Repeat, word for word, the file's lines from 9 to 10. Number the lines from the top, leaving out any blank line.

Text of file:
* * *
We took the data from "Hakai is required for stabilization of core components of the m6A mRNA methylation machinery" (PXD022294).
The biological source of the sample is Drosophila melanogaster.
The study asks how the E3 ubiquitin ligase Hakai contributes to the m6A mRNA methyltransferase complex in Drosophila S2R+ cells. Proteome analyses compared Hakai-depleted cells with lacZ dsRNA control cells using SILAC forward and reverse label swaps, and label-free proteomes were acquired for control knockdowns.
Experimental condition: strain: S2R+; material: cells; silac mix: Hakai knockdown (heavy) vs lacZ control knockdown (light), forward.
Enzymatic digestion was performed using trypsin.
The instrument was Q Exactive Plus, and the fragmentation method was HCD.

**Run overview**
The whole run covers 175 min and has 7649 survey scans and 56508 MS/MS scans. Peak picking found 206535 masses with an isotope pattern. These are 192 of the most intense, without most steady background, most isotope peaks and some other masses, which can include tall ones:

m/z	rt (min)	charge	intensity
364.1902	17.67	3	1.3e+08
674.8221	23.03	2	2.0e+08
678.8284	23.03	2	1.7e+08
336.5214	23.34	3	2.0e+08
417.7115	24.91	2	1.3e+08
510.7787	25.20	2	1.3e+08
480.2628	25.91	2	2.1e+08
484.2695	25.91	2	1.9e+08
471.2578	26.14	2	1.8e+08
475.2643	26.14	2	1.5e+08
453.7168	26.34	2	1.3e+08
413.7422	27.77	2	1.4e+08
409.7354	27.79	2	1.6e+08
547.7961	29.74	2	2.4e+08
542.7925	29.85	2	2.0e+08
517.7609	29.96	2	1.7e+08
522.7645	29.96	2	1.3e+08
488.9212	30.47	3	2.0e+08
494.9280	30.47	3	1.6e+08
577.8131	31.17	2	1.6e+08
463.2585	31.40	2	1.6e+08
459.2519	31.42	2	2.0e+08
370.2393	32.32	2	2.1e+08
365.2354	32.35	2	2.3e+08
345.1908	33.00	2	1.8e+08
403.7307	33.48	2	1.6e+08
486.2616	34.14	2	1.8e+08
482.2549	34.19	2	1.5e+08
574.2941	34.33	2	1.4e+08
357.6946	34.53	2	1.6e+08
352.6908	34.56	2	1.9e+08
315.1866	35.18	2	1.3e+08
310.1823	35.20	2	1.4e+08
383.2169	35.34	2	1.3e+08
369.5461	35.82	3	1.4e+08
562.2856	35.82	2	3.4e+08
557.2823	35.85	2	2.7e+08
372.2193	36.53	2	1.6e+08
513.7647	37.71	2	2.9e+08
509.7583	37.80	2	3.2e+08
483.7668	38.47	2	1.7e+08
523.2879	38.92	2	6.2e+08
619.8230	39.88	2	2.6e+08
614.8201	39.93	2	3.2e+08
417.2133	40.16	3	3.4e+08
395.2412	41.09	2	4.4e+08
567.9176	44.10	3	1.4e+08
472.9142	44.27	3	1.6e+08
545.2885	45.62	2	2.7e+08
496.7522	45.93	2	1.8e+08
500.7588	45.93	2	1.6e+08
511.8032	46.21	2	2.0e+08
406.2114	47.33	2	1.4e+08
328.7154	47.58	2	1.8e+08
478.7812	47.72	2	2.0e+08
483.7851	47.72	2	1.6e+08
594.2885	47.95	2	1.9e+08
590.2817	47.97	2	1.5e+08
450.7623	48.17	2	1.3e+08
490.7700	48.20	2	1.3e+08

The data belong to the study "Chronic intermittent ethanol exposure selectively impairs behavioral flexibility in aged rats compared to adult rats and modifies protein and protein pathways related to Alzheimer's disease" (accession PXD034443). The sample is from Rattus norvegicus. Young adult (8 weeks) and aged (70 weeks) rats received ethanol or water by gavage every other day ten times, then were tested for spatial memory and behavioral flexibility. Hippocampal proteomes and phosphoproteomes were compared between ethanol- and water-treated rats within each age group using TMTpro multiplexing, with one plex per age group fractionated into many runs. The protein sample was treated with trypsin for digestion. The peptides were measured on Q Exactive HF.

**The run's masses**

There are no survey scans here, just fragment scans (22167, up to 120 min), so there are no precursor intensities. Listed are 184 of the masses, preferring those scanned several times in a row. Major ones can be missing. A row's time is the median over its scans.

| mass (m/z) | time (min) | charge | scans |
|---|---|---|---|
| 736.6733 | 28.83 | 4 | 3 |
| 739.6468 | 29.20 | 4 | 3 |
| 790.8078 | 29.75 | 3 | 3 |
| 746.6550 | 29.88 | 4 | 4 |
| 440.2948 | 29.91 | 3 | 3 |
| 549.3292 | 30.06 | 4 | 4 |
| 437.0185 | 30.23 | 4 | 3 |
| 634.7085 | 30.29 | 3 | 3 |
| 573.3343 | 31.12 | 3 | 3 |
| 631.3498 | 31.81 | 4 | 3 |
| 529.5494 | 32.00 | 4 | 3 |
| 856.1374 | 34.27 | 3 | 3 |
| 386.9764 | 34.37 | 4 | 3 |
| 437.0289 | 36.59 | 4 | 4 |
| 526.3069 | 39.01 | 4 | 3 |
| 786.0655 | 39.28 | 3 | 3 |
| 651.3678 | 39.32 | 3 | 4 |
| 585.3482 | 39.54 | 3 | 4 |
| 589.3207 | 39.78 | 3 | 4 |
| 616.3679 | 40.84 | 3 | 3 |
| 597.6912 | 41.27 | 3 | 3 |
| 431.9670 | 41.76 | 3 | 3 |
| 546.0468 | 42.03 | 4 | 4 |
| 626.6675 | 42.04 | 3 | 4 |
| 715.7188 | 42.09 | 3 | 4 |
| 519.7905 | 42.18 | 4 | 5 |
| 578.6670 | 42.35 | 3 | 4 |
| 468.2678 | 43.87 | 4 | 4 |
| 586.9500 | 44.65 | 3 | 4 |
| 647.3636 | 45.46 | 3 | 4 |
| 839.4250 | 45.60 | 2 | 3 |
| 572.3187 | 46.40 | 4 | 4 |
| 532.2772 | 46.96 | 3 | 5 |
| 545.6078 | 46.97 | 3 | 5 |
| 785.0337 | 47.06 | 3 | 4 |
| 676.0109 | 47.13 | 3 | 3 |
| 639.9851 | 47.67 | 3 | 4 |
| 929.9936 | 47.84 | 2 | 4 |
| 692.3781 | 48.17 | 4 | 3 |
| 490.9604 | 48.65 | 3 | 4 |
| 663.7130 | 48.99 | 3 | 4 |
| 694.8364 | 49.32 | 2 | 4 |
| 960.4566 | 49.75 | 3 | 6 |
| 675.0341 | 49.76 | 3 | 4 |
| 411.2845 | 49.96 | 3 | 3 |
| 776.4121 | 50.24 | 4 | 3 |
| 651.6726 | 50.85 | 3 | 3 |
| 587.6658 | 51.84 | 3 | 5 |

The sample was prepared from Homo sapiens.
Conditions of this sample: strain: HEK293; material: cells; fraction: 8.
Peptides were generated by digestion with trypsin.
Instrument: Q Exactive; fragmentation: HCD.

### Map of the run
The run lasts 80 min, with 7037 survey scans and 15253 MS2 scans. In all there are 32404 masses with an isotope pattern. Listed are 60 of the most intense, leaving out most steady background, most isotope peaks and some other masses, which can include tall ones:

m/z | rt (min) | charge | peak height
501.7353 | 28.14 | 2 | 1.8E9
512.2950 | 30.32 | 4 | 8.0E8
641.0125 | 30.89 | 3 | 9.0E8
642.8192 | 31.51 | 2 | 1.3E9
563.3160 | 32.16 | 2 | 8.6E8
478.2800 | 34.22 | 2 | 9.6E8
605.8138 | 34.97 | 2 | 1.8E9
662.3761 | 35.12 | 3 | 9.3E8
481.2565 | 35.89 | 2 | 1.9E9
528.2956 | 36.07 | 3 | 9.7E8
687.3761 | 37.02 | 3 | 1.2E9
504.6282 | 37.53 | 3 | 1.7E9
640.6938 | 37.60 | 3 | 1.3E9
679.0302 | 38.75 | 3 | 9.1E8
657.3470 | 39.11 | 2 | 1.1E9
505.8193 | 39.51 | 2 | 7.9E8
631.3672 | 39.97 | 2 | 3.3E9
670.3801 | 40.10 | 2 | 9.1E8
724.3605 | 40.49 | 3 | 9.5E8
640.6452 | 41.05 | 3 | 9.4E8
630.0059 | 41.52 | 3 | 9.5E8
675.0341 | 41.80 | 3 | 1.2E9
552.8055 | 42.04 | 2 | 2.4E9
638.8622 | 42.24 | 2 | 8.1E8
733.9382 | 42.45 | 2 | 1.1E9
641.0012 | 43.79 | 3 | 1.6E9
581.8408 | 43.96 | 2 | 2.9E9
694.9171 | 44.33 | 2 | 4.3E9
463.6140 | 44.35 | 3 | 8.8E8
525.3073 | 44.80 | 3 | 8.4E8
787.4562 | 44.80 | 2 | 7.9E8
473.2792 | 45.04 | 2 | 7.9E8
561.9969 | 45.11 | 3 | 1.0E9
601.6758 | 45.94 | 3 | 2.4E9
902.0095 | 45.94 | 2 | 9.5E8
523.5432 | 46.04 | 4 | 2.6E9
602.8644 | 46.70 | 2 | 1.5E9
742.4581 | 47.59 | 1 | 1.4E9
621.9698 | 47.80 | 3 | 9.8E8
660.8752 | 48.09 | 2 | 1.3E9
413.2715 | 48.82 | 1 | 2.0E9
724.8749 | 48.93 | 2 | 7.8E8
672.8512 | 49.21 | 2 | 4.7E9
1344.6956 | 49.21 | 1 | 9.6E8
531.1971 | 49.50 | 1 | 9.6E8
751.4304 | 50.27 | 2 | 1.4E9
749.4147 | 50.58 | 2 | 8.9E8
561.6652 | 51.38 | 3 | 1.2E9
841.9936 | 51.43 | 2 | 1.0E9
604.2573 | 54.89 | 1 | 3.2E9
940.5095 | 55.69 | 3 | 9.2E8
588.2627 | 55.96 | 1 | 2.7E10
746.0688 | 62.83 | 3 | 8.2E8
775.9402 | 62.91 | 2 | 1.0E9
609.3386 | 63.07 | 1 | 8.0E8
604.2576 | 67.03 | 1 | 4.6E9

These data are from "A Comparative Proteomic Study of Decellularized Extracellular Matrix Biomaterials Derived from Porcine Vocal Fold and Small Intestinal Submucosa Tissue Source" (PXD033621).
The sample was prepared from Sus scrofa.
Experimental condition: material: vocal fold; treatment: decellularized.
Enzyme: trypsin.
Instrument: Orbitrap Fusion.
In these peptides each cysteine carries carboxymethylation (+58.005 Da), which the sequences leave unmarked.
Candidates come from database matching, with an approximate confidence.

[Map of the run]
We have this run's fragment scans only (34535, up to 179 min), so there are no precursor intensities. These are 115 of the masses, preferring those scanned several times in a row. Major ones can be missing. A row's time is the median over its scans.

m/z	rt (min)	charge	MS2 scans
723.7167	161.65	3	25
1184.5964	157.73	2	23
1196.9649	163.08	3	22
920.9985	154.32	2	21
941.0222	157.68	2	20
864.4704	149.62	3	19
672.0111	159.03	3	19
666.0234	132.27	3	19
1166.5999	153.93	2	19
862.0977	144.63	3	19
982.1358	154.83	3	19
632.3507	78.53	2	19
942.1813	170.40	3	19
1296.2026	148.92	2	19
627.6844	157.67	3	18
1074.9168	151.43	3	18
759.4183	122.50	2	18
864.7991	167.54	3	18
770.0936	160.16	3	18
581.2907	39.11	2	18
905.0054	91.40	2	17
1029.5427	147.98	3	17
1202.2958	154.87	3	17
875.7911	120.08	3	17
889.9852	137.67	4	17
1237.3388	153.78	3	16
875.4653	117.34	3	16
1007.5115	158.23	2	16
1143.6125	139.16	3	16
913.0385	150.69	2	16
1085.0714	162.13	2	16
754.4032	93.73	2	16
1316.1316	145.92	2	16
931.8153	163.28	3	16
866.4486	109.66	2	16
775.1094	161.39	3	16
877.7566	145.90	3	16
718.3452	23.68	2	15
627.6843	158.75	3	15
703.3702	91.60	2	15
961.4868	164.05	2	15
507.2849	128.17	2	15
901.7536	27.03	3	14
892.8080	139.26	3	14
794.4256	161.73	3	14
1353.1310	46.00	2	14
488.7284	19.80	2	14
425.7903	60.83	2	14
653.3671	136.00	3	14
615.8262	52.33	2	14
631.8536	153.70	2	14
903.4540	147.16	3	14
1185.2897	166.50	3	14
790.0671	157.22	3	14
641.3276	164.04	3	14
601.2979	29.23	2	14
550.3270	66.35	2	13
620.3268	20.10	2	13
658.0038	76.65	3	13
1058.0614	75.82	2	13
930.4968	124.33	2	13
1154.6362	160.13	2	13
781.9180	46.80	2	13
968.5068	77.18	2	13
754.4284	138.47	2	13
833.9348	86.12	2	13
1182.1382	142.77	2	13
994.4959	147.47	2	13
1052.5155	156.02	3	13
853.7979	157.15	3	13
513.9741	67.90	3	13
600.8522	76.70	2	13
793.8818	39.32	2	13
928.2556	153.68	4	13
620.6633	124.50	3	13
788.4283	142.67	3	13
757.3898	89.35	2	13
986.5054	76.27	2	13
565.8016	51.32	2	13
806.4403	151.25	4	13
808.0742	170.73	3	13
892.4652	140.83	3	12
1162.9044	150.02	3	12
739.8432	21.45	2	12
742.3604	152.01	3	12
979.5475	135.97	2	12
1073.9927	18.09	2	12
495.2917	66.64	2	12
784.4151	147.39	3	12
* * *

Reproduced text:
m/z	rt (min)	charge	intensity
364.1902	17.67	3	1.3e+08